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Canine Seborrhea

Canine seborrhea is a common skin disease in dogs. The skin may be dry with lots of dandruff-like flakey dead skin (dry seborrhea, or seborrhea sicca), or it can be oily and greasy (oily seborrhea, or seborrhea oleosa). Read on and learn more about the symptoms, possible causes, and treatment of seborrhea and dry skin in dogs.

Dog on Grass

Seborrhea is a skin condition in which the epidermis (the outer layer of the skin), the sebaceous glands, and part of the hair follicles are hyperproductive, resulting in an excessive amount of flakes of dead skin being shed from the epidermis and hair follicles.

Dogs with "dry seborrhea" (seborrhea sicca) have skin flakes that are dry and dandruff-like.

On the other hand, dogs with "oily seborrhea" (seborrhea oleosa) have skin flakes that are oily and greasy. Oily seborrhea is due to an overproduction of sebum by the sebaceous glands. Many dogs have a combination of both types of seborrhea.

Seborrhea in dogs can be primary or secondary, which are two totally different skin diseases.

Primary Seborrhea

Primary seborrhea is an inherited skin disorder and is most commonly seen in American Cocker Spaniels, English Springer Spaniels, West Highland White Terriers, Basset Hounds, Irish Setters, German Shepherds, Chinese Shar-peis, and Labrador Retrievers.

Dogs with primary seborrhea may have dry flaky skin, or oily greasy scaly skin, or a combination of both. They are also smelly with a rancid doggy odor.

Primary canine seborrhea usually begins at a young age (from around 18 to 24 months) and progresses throughout the dog's life.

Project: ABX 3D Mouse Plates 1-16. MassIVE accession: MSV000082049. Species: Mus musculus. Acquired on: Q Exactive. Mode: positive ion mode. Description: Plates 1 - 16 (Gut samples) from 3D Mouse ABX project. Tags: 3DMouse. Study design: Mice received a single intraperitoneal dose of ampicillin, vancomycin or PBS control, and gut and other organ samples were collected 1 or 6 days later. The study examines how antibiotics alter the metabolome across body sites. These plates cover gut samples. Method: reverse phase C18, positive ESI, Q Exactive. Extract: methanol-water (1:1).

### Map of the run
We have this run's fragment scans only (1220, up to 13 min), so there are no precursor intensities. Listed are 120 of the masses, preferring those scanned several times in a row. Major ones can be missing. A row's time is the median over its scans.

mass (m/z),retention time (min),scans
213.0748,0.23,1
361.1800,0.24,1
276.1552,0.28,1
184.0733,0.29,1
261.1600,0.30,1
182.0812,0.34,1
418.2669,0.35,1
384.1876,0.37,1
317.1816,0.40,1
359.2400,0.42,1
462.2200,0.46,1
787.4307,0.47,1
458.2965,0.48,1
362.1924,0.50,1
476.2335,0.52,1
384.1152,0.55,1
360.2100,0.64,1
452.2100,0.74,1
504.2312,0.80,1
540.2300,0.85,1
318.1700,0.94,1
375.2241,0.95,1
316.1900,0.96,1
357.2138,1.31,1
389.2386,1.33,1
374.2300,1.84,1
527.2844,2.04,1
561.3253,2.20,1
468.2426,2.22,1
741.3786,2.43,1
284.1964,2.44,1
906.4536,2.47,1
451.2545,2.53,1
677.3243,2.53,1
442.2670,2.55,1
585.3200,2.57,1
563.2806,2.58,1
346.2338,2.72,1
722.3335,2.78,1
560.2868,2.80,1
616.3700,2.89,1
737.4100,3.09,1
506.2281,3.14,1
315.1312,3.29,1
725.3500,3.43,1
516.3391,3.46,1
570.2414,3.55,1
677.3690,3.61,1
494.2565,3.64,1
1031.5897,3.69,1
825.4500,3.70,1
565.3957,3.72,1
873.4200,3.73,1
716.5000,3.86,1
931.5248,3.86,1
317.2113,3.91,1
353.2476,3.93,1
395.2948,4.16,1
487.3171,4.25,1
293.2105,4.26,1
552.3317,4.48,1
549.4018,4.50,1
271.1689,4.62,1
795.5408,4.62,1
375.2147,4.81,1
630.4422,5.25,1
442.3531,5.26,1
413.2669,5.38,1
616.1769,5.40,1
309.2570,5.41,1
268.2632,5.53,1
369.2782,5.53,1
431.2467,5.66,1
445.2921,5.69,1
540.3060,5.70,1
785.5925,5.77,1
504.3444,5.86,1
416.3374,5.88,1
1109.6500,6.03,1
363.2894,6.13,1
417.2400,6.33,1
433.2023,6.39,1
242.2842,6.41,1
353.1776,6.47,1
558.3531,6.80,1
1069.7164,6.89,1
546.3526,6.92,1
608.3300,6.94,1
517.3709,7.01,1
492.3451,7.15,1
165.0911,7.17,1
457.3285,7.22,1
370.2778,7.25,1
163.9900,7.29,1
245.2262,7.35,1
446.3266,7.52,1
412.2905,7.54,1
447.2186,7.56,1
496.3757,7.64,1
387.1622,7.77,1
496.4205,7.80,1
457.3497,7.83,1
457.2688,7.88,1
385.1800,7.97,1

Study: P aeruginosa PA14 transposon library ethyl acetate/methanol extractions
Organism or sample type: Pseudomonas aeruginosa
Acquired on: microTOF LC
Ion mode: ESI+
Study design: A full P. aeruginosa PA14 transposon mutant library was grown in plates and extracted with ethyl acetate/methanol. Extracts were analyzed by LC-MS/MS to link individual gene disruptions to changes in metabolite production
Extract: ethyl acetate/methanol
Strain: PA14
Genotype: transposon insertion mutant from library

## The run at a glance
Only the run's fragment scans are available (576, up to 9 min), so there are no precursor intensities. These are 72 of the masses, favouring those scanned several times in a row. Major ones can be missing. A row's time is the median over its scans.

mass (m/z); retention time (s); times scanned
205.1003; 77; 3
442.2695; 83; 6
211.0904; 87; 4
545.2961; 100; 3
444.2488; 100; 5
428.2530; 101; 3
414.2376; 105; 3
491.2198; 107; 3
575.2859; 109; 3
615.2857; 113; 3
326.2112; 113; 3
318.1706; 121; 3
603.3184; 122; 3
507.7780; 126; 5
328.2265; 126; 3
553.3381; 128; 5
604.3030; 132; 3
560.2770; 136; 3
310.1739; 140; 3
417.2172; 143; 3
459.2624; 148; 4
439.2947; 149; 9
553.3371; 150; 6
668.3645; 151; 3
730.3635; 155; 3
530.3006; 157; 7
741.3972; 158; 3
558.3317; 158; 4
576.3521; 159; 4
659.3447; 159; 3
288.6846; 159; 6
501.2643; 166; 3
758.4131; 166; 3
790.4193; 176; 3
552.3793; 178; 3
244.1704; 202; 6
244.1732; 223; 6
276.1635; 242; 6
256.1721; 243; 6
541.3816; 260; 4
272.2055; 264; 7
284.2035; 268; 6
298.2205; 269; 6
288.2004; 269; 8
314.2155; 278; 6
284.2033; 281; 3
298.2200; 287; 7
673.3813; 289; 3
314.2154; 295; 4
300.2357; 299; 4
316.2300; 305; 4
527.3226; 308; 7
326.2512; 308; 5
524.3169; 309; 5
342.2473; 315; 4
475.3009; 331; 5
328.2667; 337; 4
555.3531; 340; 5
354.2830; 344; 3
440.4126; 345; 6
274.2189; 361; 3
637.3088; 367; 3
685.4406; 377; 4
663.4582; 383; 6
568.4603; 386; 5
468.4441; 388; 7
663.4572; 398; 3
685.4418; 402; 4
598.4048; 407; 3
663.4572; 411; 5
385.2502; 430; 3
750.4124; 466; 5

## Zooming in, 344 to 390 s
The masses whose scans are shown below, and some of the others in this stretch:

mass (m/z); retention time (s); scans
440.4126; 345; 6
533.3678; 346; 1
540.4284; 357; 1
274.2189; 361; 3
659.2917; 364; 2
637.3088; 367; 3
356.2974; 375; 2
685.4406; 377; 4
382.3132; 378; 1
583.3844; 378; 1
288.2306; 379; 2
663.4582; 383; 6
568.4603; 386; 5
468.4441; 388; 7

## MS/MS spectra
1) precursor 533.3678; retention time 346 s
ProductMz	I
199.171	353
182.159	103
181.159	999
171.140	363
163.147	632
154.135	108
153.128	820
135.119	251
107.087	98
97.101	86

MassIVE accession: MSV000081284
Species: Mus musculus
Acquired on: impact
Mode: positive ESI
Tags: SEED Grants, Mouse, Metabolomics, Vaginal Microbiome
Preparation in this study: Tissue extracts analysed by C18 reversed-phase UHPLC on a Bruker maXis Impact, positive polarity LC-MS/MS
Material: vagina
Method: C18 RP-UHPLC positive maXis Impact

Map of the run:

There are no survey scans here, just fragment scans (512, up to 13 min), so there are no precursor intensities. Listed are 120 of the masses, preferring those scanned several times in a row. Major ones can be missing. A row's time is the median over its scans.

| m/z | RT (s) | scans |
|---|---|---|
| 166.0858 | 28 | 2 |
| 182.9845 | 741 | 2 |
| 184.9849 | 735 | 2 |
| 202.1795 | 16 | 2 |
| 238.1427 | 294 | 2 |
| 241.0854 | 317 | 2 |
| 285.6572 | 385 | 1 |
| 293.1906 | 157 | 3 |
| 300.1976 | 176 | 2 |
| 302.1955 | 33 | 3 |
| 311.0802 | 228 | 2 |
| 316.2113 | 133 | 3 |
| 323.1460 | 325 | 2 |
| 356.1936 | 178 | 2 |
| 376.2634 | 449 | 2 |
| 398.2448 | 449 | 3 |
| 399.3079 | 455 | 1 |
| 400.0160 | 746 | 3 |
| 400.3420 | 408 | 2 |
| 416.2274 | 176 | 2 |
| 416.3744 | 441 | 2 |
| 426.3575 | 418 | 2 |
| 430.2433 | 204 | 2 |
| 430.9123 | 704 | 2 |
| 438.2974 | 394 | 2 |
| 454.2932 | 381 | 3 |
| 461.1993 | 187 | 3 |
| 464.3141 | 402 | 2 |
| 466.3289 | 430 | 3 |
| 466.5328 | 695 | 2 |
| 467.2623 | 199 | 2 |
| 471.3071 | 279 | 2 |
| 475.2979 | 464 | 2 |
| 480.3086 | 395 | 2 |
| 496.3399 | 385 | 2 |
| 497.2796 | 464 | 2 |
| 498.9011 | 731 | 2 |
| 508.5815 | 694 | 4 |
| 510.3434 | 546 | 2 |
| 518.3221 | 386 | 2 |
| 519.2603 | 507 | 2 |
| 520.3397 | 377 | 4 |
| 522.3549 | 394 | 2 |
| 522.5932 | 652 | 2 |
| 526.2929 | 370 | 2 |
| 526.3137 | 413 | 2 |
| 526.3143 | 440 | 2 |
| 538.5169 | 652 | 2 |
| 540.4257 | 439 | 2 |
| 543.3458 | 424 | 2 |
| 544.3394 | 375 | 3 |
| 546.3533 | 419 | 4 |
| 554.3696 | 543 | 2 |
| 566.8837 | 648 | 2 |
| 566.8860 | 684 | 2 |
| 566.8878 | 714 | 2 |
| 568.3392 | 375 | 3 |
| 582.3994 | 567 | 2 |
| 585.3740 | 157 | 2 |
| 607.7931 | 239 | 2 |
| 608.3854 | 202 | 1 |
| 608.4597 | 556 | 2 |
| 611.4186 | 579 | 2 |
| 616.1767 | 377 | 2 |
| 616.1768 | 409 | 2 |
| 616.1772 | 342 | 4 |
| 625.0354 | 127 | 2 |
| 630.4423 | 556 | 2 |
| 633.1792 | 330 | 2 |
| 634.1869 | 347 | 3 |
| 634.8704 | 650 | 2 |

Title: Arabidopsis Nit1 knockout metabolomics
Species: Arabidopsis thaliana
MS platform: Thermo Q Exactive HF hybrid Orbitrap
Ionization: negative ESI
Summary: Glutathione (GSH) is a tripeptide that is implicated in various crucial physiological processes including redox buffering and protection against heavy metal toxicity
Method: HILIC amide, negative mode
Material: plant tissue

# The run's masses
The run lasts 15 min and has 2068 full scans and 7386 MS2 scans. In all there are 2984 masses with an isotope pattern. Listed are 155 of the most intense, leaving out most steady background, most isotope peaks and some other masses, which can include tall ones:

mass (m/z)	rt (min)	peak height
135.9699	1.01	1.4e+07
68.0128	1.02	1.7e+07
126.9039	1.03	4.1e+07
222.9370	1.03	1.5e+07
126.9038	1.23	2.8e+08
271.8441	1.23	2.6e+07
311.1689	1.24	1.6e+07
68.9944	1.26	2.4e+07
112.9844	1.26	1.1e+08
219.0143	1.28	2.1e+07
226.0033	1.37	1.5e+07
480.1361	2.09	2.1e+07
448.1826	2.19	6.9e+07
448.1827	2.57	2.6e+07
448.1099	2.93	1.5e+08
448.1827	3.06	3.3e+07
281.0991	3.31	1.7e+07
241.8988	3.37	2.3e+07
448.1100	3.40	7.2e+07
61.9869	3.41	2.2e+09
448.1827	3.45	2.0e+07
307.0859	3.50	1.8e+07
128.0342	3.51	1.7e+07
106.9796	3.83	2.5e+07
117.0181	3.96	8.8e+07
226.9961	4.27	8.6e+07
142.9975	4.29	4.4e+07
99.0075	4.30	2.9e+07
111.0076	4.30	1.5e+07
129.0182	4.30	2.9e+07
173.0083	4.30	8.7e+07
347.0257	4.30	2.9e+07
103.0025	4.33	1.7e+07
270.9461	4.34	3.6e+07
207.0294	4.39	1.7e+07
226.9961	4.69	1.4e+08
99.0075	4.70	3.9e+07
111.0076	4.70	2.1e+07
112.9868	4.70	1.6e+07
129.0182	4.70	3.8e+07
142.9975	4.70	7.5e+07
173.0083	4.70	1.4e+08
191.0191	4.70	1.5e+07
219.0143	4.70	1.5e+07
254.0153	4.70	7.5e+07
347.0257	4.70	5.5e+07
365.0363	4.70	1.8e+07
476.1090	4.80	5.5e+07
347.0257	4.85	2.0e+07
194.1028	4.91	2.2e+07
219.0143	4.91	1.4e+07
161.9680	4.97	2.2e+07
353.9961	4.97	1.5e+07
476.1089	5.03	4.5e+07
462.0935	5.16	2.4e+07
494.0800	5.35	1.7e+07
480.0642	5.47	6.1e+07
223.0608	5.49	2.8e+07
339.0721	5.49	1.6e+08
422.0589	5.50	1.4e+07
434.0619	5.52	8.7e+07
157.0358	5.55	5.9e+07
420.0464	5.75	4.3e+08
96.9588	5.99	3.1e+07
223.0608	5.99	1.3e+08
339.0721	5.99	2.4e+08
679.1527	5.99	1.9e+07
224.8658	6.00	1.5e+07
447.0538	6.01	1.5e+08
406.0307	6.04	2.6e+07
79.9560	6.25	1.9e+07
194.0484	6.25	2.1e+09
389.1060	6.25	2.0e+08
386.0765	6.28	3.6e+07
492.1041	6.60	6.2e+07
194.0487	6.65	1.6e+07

Areas most commonly affected include the elbow, hocks, neck and chest, and hair along the borders of the ears.

Chronic waxy ear infections also occur rather commonly in dogs with seborrhea (especially oily seborrhea).

Secondary Seborrhea

Secondary seborrhea is caused by another underlying disease and is usually accompanied by pyoderma, yeast infections, and hair loss. Common diseases that can trigger seborrhea in dogs include:

Treatment of Canine Seborrhea

If you dog has been diagnosed with canine seborrhea, it is essential to get a thorough medical check-up to see if it is caused by an underlying disease. Secondary seborrhea usually disappears when the underlying cause is addressed.

Primary seborrhea cannot be cured; it requires life-long control and management. Dry seborrhea can usually be controlled more easily than oily seborrhea.

For mild dry flaking, all-natural, moisturizing hypoallergenic shampoos and rinses can be used to help moisturize the skin. For very dry flaky skin, veterinarians usually recommend shampoos that contain sulfur and salicylic acid which can remove the scales.

Oily seborrhea is usually treated using shampoos that contain coal tar or benzoyl peroxide which can remove greasy scales from the hair and reduce scale production.

Depending on the severity of the skin condition, initial bathing of 2 or 3 times per week may be required. However, it is advisable to consult with your veterinarian since overbathing can sometimes worsen seborrhea.

If seborrhea is accompanied by bacterial or other skin infections, antibiotics will also be prescribed.

If you want to try a more natural approach, check out HomeoPet Skin & Seborrhea. It is a natural homeopathic remedy that provides relief from rough, dry scaly skin, and smelly skin and ears, all of which are typical symptoms of seborrhea.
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